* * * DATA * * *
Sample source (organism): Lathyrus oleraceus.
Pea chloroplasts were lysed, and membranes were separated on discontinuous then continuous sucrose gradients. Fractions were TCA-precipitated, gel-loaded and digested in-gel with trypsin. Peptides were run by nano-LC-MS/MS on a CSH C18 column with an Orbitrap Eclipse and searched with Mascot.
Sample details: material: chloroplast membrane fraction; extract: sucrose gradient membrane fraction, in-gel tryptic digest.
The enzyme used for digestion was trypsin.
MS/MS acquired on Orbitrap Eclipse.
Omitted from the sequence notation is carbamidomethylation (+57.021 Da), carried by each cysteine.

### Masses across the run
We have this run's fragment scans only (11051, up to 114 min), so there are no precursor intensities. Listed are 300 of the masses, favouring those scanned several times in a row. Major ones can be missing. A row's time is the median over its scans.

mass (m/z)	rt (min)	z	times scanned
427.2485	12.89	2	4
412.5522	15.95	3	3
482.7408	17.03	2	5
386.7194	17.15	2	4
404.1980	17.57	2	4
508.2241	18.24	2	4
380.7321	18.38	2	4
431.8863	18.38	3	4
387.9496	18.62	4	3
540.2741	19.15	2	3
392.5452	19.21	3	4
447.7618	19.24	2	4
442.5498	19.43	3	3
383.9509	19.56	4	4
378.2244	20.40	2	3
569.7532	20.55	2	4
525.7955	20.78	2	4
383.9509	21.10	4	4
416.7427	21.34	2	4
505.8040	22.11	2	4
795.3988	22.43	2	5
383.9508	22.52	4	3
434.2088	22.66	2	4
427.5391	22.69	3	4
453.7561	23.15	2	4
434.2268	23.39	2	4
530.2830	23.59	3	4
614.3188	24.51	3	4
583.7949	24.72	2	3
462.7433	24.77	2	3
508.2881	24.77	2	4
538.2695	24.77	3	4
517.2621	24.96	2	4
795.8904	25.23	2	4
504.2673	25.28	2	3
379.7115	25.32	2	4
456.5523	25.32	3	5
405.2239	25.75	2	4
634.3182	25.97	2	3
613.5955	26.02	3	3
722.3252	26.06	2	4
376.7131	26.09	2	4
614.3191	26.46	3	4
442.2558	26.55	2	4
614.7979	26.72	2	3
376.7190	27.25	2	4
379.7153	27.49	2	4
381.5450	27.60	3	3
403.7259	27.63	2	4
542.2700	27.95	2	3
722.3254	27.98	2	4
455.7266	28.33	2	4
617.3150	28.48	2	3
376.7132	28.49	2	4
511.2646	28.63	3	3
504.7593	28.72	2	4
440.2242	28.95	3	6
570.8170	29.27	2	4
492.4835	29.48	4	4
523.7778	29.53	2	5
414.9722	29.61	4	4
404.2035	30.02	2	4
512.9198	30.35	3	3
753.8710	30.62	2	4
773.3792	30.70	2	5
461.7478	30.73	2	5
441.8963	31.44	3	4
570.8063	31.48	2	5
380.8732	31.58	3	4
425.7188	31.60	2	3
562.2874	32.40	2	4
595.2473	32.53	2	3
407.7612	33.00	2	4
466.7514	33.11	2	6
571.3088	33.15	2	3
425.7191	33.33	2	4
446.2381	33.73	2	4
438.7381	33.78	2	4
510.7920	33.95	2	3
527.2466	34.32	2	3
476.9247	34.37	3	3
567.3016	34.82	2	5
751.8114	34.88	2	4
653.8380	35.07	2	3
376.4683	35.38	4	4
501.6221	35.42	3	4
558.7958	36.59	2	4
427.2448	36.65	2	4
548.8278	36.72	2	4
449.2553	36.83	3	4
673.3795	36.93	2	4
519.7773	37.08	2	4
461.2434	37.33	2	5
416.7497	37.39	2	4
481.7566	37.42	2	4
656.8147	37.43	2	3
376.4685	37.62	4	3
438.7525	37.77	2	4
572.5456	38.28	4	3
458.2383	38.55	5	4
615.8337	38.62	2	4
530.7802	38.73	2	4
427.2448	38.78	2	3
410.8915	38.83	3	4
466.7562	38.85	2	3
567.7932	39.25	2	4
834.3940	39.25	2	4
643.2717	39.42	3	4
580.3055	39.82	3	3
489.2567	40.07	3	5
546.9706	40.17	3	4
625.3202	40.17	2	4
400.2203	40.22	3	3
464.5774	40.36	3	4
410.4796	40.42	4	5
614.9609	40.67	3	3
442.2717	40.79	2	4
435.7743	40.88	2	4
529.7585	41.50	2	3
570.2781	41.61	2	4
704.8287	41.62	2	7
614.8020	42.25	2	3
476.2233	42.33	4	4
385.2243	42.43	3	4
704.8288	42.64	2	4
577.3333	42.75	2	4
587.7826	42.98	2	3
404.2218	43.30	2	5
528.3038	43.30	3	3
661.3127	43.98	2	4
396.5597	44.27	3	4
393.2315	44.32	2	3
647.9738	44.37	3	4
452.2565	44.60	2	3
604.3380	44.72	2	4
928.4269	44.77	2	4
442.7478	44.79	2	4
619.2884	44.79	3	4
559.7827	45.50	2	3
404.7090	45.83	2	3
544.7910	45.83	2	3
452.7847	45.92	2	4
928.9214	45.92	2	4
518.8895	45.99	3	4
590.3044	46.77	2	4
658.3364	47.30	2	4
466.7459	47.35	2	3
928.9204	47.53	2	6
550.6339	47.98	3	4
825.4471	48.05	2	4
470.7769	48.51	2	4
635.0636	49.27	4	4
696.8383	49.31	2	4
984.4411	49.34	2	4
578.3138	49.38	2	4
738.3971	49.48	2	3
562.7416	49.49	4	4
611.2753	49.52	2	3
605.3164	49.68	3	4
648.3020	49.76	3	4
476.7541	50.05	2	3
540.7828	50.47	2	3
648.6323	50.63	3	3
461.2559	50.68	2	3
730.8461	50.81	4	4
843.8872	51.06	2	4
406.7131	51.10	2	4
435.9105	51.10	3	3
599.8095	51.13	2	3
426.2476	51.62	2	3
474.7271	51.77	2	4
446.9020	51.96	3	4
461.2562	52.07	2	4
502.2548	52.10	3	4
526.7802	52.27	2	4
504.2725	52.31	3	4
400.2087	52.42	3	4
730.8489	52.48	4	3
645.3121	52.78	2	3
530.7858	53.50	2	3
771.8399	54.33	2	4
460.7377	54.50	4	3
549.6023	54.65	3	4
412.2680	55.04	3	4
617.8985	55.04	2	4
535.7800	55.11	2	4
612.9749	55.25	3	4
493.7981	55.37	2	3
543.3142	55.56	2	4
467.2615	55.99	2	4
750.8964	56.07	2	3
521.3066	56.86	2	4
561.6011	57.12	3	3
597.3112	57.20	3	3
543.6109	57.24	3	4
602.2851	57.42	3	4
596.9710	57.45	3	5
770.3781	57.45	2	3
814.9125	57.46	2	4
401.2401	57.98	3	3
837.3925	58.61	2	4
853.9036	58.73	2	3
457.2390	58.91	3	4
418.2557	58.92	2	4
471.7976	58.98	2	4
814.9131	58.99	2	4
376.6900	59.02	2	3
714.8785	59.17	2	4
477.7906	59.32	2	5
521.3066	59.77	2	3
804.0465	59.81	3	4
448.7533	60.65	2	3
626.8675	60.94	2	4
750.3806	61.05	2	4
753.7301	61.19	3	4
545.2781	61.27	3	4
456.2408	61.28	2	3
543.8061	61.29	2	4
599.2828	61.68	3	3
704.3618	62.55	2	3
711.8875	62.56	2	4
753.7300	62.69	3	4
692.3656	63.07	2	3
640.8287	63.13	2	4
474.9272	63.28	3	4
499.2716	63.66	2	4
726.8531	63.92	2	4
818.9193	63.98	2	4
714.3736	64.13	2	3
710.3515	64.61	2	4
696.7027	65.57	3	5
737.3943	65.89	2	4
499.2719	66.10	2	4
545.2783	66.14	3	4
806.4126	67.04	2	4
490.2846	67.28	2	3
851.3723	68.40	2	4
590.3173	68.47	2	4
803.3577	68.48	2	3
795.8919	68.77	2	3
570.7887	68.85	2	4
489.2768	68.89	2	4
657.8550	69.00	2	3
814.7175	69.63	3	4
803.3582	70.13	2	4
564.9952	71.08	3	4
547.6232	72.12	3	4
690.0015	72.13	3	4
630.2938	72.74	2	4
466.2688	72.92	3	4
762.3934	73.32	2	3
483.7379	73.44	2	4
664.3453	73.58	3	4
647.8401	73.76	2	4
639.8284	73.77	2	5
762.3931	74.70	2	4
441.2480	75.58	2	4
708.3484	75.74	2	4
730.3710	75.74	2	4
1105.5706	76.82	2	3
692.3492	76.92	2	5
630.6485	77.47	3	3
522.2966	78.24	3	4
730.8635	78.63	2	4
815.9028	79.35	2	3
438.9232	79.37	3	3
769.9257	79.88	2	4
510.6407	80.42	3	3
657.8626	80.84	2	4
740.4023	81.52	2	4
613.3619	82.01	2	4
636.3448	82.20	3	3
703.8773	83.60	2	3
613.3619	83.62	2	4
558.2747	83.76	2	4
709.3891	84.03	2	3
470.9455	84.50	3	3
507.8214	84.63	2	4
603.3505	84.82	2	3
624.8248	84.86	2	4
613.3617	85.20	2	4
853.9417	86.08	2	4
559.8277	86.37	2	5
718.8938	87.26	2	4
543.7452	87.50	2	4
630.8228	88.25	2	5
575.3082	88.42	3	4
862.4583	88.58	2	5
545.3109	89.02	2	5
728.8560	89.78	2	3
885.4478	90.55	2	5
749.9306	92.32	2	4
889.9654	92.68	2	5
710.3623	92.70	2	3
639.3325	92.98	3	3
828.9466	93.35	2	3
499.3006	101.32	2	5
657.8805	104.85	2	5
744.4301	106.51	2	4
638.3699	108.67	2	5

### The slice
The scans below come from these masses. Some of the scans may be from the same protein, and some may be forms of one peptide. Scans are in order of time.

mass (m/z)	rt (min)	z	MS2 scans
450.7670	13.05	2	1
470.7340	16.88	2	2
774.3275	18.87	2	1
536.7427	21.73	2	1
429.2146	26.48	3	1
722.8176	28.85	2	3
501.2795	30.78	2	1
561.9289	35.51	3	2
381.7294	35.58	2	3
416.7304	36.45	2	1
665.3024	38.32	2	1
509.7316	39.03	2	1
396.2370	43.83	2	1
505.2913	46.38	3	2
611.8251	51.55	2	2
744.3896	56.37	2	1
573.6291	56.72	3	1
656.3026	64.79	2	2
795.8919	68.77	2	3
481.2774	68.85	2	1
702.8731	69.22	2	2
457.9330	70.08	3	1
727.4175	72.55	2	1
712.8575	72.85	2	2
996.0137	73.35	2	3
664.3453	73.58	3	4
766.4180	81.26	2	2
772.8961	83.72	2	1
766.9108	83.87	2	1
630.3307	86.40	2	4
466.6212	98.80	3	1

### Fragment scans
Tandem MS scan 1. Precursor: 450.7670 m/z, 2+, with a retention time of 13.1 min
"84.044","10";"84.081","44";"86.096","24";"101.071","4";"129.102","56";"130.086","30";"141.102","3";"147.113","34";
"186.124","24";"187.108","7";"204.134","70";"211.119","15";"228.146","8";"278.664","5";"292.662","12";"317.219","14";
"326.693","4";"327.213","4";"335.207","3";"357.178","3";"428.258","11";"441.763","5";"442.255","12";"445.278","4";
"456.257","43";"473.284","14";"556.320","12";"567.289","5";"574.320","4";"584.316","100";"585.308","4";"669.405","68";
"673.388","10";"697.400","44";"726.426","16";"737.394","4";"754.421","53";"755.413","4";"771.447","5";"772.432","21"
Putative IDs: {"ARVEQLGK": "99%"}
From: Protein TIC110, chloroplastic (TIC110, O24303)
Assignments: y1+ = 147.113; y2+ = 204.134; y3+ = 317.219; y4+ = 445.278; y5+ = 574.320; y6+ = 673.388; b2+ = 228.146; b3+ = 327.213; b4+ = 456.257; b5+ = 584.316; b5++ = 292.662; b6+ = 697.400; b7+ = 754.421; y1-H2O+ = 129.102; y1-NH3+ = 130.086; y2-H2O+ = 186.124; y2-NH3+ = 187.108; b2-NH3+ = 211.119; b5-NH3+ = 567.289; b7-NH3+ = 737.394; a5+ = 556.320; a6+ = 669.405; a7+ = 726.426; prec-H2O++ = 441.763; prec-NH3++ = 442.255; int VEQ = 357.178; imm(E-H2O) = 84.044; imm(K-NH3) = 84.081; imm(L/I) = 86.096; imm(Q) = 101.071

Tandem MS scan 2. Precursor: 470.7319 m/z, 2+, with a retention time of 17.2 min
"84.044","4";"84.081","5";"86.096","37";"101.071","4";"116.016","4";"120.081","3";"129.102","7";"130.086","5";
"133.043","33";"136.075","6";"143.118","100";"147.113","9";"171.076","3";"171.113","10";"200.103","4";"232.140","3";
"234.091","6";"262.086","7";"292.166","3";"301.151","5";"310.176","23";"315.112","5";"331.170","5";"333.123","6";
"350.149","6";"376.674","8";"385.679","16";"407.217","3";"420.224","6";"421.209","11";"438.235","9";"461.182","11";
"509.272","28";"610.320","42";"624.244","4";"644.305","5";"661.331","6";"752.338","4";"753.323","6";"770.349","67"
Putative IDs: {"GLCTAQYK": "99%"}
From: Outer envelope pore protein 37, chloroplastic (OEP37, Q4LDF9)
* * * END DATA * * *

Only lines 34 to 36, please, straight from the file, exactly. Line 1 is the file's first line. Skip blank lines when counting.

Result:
453.7561	23.15	2	4
434.2268	23.39	2	4
530.2830	23.59	3	4